On the morning I was struggling with being daughter-less for the back-to-school shopping season, a good friend phoned me stymied about how to survive the wedding of her deceased child’s best friend. How did you do it, she asked, reminding me of my similar wedding experience last summer. How do you go on living, she asked as well.
We talked for a while. And then I thought of little else the whole rest of the day, trying to come up with an honest answer to share with people who tell me there’s nothing left to live for.
For me, this thing called living falls somewhere between just-surviving and almost-thriving, depending if you ask me on a good day or a bad day. Living is so much more do-able if I’m doing it for someone else. It is no longer about me, or my happiness. I need to feel needed. I live in the hope of being helpful, supportive, especially to others whose lives have been shredded by loss.
Mostly, however, I keep going on for my daughter, Marika, who died. I keep going because she can’t. And I’m probably the only one saving a seat for her on this planet.
Like her friend’s wedding last year: Marika would have gone cheering, dancing, drinking and partying up a fireball. My attending the event was the only way some small part of her could be there. So I went—For Her. And whenever I’m at a party or a shimmering blue ocean, under a star-riddled sky, before a great wine or a sheet of un-popped bubble-wrap … I’m thinking of Marika. I talk to her. I consume every magnificent thing like she would have. For Her, I drag myself out of the house to partake of the world’s offerings. All the things she loved or would have loved, I will find and love for her. Continuing bonds. That’s the way I keep going.
The September shopping spree is an old end-of-summer ritual. At TJMax, hangers shuffled in the dressing room next to mine, and I imagined Marika there rummaging through dozens of jeans. She always walked out of a store wearing her new clothes, making sure she had someplace to go in them. Marika, how do you wear jeans this tight, I wondered as I wriggled into and zipped up the new jegging jeans that would take us to a campfire by a pond that evening, and onward into the next season.
How do you go on living?
There are so many ways to be conned. Especially if you’re a senior citizen. I used to worry that my mother would lose all of her little fortune to some cruel predator. Living alone, in her nineties, and hard of hearing, my mom was the perfect target for Medicare scams, fake charities, cyber-stalking, con artists selling counterfeit prescription drugs or anti-aging products, and phony grandkid-in-trouble-send-money messages. I had nightmares that she’d be a victim of identity theft or credit-card fraud. She was always getting calls from telemarketers and various organizations asking for donations. And who knows what phishing and financial hoaxes plagued her emails.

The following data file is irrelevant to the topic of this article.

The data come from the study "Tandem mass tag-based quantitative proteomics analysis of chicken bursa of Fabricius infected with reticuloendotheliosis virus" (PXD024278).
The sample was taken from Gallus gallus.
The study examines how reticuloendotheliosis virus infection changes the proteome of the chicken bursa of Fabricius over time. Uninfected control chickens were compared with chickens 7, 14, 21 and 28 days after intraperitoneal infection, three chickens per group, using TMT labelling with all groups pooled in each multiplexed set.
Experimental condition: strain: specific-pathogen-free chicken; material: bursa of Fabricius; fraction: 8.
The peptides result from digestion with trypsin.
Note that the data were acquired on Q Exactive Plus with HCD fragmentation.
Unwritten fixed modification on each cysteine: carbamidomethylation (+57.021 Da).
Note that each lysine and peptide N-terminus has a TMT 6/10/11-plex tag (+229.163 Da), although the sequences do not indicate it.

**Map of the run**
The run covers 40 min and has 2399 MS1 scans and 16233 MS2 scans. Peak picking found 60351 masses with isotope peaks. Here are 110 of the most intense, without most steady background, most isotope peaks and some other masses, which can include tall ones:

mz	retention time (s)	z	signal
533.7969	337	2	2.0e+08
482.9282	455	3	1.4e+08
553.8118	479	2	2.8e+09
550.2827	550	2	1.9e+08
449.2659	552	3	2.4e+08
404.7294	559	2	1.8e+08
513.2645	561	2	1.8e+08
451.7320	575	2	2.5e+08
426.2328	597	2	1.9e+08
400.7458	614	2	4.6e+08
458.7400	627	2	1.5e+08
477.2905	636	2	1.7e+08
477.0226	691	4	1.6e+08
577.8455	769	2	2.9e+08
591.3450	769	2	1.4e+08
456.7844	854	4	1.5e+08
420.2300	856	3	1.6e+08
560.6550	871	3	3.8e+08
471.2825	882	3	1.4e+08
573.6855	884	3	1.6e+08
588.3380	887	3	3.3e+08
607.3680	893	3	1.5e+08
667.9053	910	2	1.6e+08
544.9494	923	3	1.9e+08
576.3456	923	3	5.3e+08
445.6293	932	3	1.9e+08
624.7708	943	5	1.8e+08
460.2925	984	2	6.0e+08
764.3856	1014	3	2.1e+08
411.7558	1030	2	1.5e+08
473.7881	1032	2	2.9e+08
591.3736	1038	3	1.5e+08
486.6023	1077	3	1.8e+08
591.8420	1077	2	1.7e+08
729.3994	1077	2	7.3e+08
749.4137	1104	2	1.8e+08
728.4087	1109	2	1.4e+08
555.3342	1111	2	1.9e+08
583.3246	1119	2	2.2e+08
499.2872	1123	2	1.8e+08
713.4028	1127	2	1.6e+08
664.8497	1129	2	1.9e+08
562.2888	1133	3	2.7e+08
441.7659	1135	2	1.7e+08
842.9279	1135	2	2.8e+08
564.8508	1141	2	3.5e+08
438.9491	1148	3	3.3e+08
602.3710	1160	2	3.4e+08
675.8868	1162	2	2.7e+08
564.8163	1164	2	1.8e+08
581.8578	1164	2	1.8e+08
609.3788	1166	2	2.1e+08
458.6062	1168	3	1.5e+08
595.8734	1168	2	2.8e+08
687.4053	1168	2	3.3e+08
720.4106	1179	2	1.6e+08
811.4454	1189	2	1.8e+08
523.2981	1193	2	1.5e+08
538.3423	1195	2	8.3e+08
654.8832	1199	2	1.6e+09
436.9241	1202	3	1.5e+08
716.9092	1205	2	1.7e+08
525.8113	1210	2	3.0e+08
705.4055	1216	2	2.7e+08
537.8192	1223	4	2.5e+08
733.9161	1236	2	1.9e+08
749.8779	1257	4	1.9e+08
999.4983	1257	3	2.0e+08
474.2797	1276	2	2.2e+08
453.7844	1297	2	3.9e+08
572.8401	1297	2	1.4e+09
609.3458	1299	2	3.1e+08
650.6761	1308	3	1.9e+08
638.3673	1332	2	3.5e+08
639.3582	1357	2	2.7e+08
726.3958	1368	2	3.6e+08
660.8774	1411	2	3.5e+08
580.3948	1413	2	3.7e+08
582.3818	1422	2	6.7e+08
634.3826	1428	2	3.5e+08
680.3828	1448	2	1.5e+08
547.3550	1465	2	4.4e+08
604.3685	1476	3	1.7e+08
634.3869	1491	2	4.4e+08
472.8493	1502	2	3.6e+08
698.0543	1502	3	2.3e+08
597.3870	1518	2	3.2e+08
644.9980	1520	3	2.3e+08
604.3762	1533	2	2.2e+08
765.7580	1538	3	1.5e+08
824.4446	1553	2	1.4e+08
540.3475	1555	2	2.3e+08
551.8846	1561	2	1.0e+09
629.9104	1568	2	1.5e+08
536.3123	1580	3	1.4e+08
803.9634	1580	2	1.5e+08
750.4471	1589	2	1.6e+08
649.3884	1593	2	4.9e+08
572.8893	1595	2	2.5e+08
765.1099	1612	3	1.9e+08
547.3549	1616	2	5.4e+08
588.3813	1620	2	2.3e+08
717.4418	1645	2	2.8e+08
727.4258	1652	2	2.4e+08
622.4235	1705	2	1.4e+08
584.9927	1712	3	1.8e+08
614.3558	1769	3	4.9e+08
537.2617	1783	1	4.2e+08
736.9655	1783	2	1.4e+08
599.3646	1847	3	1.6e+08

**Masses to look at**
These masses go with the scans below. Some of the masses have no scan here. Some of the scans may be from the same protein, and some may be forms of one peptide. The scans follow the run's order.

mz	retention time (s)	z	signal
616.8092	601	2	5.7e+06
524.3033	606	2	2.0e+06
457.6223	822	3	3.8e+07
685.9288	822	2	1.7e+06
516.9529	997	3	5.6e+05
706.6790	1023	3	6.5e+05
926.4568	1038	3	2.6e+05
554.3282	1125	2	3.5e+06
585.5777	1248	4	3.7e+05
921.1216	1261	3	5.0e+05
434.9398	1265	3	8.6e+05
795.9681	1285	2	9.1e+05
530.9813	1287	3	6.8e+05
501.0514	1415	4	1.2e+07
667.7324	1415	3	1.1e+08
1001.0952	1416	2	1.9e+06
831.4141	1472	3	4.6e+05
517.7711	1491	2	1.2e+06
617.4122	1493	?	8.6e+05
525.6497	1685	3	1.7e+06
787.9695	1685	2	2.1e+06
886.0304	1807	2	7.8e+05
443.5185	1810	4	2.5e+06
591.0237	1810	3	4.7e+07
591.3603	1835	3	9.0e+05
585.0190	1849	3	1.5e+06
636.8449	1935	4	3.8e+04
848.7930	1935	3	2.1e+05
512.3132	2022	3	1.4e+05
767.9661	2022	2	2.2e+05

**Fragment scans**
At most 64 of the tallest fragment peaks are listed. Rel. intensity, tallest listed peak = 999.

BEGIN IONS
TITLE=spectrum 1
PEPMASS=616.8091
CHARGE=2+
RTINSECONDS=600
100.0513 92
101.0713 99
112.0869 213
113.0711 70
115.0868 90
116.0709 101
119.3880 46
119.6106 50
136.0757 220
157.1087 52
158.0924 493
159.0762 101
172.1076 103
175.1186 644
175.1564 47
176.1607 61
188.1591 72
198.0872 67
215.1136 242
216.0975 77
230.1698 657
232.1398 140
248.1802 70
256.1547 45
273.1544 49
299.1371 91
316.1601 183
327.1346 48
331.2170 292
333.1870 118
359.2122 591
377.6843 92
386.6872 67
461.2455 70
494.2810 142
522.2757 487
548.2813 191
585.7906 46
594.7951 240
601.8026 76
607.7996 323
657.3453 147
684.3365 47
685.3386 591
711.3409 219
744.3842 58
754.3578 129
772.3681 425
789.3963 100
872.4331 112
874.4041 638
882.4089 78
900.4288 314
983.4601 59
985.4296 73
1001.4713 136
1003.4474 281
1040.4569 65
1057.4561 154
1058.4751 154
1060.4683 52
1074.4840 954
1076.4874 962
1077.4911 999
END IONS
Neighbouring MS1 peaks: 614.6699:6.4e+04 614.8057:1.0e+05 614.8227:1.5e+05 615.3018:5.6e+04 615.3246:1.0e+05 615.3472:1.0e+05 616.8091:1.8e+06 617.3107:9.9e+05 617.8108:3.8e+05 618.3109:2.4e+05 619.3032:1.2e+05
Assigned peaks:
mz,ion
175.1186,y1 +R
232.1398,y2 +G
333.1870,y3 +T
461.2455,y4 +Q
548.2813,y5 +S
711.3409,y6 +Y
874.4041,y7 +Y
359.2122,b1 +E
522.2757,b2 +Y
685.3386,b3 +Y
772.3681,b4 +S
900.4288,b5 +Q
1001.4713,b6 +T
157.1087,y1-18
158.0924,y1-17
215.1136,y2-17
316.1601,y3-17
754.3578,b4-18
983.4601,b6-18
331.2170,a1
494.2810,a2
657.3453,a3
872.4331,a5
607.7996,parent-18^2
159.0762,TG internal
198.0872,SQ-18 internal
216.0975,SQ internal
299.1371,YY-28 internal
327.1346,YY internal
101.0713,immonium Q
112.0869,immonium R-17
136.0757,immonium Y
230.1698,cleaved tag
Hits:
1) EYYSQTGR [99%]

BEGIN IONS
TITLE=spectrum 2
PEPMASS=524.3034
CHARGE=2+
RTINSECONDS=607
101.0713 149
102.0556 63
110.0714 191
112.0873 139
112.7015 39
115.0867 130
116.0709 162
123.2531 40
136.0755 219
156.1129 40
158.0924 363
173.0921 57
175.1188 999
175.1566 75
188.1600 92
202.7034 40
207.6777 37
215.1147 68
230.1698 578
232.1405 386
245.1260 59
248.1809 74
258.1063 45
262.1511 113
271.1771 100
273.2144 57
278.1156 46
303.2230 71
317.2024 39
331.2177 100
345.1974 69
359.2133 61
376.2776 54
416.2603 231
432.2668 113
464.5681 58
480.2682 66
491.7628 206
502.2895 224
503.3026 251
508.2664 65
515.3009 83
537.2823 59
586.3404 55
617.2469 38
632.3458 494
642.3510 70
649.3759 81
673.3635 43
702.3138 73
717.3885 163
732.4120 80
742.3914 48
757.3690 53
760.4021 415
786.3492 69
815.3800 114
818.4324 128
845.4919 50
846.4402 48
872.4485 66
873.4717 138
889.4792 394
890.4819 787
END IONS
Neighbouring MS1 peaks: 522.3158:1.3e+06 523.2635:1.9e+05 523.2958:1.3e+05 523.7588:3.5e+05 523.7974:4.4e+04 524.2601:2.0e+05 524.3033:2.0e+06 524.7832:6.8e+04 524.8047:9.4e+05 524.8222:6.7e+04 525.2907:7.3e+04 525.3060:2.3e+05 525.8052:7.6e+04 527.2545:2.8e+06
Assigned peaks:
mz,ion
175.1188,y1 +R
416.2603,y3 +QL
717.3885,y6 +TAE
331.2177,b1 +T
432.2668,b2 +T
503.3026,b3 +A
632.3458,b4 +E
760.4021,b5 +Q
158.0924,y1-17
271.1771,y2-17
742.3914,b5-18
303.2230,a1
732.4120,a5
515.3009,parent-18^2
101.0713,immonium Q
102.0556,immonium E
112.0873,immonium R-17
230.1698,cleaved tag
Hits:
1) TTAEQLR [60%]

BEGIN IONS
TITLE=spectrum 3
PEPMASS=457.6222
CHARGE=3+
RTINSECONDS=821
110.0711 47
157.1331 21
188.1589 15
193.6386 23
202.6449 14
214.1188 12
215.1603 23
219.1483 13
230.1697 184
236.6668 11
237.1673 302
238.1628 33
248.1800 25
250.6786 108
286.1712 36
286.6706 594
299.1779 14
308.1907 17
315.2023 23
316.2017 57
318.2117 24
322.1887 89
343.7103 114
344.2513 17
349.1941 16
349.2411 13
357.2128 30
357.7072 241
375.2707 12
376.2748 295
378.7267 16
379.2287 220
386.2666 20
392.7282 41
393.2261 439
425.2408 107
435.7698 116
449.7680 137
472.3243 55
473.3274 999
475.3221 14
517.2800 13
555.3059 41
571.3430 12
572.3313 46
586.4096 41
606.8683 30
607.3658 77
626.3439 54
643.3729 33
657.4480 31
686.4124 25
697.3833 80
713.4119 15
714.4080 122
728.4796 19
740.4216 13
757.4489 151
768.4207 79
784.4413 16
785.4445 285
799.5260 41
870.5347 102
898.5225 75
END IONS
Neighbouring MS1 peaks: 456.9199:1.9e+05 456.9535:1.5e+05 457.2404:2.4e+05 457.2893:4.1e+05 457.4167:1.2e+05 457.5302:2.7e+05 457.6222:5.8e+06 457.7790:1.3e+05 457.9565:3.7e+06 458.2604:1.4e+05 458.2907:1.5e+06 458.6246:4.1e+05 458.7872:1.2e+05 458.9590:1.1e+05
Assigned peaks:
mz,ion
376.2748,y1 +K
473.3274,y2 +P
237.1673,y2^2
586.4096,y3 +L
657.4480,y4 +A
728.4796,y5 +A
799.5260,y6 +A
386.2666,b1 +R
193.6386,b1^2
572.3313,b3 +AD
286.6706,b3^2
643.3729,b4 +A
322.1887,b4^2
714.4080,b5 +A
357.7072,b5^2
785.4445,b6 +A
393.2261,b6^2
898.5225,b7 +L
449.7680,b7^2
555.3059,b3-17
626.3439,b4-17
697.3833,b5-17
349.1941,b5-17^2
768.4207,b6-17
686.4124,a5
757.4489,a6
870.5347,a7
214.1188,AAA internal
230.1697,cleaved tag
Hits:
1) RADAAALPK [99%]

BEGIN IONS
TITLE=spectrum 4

Mom loved sweepstakes and lotteries. You’re the lucky winner, they’d announce: just pay a couple-hundred for shipping and handling. Buy or donate and you’ll have a chance to win… they’d lure her in. My mother had a hard time saying no to any of these, as witnessed now by the piles of her junk mail still being forwarded daily to my house.
“She’s in a better place now,” people said when Mom died last winter, “May she rest in peace.” But there was no resting in peace for me. I went crazy phoning to pay the bills and close all her accounts. Banks, Medicare, Department of Motor Vehicles…. At every institution, I was repeatedly asked for her birth date, her passwords and mother’s maiden name, her “social” and address. For months I felt queasy spewing out her private information to these strangers over the phone. But not as nauseous as last week when my sister told me of the alert from one of the medical providers: they’d been hacked and Mom’s personal data had been breached.
It felt like I, myself as much as my dead mother, had been invaded. Robbed. Violated. I avoided leaving home and didn’t answer the phone. Had I somehow contributed to that cyber crime? I stayed off Facebook for days.
My friend emailed me a photo she’d snapped. Me. In “a rare relaxing moment,” she wrote. This might be the last time you see me resting because OMG, I’m the vulnerable senior now. And I’m horrified that I won’t even be safe from hackers when I’m dead.
Have you checked your credit rating lately? What do you do to protect your identity, your money, your peace?
Can’t sit still. Can’t stay inside. It’s beautiful outside and the summer is almost over. So I’m going to grab my fill of campfires, pond swims, watermelon, gardening, and sitting outside to listen to frogs. My Super Sweet 100 tomato plant is still producing. Over a hundred cherry tomatoes to add to this summer of small pleasures.
I’m wishing you much sweetness in these last days of summer.